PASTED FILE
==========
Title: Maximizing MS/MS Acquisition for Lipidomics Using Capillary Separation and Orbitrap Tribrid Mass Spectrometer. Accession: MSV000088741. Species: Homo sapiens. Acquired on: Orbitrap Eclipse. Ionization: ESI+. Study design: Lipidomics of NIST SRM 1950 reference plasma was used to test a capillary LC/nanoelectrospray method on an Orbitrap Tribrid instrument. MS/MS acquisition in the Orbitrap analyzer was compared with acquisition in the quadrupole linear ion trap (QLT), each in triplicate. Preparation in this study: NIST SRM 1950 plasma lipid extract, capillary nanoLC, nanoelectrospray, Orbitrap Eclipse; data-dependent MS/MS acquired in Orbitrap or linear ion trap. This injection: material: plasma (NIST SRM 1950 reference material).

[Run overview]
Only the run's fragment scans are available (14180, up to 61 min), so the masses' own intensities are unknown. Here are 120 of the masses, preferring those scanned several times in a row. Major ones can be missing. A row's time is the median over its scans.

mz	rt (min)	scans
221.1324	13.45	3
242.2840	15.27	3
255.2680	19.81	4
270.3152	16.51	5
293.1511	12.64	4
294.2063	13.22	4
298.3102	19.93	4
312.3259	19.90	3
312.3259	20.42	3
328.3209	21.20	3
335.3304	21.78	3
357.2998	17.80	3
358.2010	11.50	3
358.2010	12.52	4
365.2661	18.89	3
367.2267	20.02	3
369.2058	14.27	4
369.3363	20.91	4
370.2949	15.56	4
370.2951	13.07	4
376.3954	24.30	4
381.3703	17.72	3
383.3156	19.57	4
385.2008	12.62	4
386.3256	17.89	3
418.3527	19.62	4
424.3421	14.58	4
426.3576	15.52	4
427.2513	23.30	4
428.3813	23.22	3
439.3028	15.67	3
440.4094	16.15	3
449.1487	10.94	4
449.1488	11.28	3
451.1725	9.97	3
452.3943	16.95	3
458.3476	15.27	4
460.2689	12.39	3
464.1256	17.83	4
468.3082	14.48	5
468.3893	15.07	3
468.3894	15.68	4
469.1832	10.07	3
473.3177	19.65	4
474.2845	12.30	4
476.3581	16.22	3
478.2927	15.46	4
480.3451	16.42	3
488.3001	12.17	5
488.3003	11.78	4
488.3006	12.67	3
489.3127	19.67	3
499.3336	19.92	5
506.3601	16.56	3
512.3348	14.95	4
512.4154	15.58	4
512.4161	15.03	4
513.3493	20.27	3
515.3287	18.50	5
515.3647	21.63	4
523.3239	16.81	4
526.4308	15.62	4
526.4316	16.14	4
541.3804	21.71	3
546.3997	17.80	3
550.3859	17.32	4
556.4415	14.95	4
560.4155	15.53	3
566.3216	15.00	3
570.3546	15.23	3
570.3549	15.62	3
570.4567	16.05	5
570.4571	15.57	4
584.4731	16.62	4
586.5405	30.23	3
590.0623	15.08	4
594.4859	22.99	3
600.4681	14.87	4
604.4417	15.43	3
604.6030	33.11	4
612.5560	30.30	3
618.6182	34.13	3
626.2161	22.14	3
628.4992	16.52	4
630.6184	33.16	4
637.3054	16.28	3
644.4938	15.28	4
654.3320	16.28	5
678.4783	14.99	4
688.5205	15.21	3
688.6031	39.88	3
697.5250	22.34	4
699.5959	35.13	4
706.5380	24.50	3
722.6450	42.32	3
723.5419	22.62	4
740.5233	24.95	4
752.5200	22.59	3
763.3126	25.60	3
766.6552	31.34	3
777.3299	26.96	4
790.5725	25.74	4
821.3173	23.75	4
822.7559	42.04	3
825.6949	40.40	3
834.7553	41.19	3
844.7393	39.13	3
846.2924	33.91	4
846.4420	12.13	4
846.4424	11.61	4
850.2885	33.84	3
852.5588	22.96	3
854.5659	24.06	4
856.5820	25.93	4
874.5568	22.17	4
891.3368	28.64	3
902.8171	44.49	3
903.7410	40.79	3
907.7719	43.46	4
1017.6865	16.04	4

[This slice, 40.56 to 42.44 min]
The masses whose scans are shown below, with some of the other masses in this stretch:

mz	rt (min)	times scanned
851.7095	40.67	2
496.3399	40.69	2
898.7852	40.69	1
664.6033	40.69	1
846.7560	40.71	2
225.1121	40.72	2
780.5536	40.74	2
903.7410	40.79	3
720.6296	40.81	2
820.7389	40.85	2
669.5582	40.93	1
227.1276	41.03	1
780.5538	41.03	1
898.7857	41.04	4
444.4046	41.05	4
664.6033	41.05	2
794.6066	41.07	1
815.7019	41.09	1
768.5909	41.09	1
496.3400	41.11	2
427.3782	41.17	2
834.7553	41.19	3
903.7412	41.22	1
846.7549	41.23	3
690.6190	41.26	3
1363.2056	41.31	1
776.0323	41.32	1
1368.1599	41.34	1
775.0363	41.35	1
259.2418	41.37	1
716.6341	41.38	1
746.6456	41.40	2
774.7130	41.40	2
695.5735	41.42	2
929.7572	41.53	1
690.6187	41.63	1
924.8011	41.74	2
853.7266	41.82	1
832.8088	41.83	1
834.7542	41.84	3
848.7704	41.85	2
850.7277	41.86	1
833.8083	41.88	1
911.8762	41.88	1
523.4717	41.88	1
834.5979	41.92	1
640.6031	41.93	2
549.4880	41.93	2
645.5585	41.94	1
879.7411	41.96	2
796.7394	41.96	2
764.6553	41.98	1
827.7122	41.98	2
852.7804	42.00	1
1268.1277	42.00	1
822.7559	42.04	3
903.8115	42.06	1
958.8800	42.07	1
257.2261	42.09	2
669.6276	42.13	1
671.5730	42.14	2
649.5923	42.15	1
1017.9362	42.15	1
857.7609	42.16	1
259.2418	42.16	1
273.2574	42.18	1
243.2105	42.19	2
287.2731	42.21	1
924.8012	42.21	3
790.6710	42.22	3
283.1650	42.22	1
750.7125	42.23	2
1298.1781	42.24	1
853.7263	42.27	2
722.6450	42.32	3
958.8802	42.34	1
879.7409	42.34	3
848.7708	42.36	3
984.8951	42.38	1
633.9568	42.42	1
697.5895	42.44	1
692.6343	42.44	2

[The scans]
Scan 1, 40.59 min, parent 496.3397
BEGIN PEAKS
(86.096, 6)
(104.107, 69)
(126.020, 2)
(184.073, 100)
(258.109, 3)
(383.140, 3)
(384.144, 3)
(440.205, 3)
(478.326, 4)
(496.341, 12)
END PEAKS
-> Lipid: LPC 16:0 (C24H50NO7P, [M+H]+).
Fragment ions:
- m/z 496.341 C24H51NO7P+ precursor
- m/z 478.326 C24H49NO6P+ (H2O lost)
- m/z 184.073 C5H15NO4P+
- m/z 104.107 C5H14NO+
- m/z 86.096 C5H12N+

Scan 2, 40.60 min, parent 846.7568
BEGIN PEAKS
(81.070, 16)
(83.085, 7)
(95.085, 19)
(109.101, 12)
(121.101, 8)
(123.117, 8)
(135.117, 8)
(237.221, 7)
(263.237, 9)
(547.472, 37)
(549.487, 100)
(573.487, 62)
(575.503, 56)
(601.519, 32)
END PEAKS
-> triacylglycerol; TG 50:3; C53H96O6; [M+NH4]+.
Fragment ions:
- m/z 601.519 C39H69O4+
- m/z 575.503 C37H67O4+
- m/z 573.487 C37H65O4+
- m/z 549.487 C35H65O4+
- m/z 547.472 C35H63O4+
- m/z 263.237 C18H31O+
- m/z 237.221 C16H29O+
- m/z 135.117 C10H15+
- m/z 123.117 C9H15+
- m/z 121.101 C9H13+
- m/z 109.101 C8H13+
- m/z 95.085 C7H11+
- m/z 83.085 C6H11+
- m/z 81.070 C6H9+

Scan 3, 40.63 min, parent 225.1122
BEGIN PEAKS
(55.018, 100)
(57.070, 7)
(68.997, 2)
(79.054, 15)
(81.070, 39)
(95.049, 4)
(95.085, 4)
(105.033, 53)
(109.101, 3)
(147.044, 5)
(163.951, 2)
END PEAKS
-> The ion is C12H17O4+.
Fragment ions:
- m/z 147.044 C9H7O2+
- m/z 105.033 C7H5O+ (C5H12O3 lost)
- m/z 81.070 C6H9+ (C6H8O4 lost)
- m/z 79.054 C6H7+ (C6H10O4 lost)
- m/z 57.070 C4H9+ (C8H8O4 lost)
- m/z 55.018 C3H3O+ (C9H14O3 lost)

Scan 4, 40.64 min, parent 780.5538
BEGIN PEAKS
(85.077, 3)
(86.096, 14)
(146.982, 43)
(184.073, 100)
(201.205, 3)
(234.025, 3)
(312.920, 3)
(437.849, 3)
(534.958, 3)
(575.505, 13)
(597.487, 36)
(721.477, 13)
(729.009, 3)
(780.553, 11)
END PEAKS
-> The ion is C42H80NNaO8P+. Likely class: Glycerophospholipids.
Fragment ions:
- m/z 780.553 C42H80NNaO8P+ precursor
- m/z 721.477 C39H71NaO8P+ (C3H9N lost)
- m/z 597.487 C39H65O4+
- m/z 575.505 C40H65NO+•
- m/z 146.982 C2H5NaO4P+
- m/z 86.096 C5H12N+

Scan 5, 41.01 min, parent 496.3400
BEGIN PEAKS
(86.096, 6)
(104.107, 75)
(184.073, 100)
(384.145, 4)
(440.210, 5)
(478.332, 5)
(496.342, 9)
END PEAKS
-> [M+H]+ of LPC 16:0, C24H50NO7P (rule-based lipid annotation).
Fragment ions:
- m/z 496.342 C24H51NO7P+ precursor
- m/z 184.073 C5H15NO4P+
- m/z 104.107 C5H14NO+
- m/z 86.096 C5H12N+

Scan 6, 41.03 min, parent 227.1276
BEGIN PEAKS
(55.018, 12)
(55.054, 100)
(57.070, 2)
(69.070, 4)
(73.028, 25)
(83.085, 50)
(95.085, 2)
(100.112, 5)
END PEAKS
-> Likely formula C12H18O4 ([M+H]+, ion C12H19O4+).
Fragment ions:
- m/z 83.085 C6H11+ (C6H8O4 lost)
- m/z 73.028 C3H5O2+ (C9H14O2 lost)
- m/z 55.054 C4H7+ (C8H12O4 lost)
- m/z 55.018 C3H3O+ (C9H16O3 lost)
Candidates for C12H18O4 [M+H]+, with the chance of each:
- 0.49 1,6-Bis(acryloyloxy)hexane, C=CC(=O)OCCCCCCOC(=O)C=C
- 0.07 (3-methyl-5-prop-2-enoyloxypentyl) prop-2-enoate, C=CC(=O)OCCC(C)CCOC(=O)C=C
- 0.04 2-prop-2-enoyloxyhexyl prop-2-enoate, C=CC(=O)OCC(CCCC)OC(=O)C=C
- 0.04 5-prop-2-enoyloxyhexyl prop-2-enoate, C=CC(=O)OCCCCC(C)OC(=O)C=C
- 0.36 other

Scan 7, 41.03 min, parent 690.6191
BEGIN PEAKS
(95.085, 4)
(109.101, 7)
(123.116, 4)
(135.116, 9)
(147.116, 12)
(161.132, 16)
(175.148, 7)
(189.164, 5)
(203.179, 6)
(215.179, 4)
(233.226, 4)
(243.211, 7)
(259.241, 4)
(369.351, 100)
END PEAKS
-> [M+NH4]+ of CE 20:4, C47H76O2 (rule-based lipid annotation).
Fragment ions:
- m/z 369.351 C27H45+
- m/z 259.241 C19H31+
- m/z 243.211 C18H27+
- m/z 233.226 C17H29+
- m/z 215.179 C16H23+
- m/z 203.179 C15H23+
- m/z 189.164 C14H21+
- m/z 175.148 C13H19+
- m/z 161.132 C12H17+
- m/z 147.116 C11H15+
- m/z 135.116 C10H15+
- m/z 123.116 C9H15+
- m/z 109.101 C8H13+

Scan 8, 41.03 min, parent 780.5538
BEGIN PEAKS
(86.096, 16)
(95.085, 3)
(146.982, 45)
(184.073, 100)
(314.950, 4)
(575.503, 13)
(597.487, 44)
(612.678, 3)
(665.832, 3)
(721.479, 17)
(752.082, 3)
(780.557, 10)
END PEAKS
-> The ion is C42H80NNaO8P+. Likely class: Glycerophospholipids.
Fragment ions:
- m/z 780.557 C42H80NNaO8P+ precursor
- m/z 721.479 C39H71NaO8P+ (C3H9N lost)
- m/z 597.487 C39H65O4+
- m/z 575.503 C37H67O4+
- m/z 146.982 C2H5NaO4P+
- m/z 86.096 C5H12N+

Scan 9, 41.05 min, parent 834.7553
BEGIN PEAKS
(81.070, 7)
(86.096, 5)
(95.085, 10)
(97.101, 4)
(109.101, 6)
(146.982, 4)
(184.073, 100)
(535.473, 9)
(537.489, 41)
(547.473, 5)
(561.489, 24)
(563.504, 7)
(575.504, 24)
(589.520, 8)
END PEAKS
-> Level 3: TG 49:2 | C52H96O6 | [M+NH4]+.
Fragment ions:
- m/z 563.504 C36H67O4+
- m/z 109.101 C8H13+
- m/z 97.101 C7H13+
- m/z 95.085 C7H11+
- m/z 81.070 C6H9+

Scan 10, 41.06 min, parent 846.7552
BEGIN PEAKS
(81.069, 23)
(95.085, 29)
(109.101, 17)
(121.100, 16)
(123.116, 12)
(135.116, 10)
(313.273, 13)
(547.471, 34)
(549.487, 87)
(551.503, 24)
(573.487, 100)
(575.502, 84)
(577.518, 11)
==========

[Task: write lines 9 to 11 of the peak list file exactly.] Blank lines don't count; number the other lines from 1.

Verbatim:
293.1511	12.64	4
294.2063	13.22	4
298.3102	19.93	4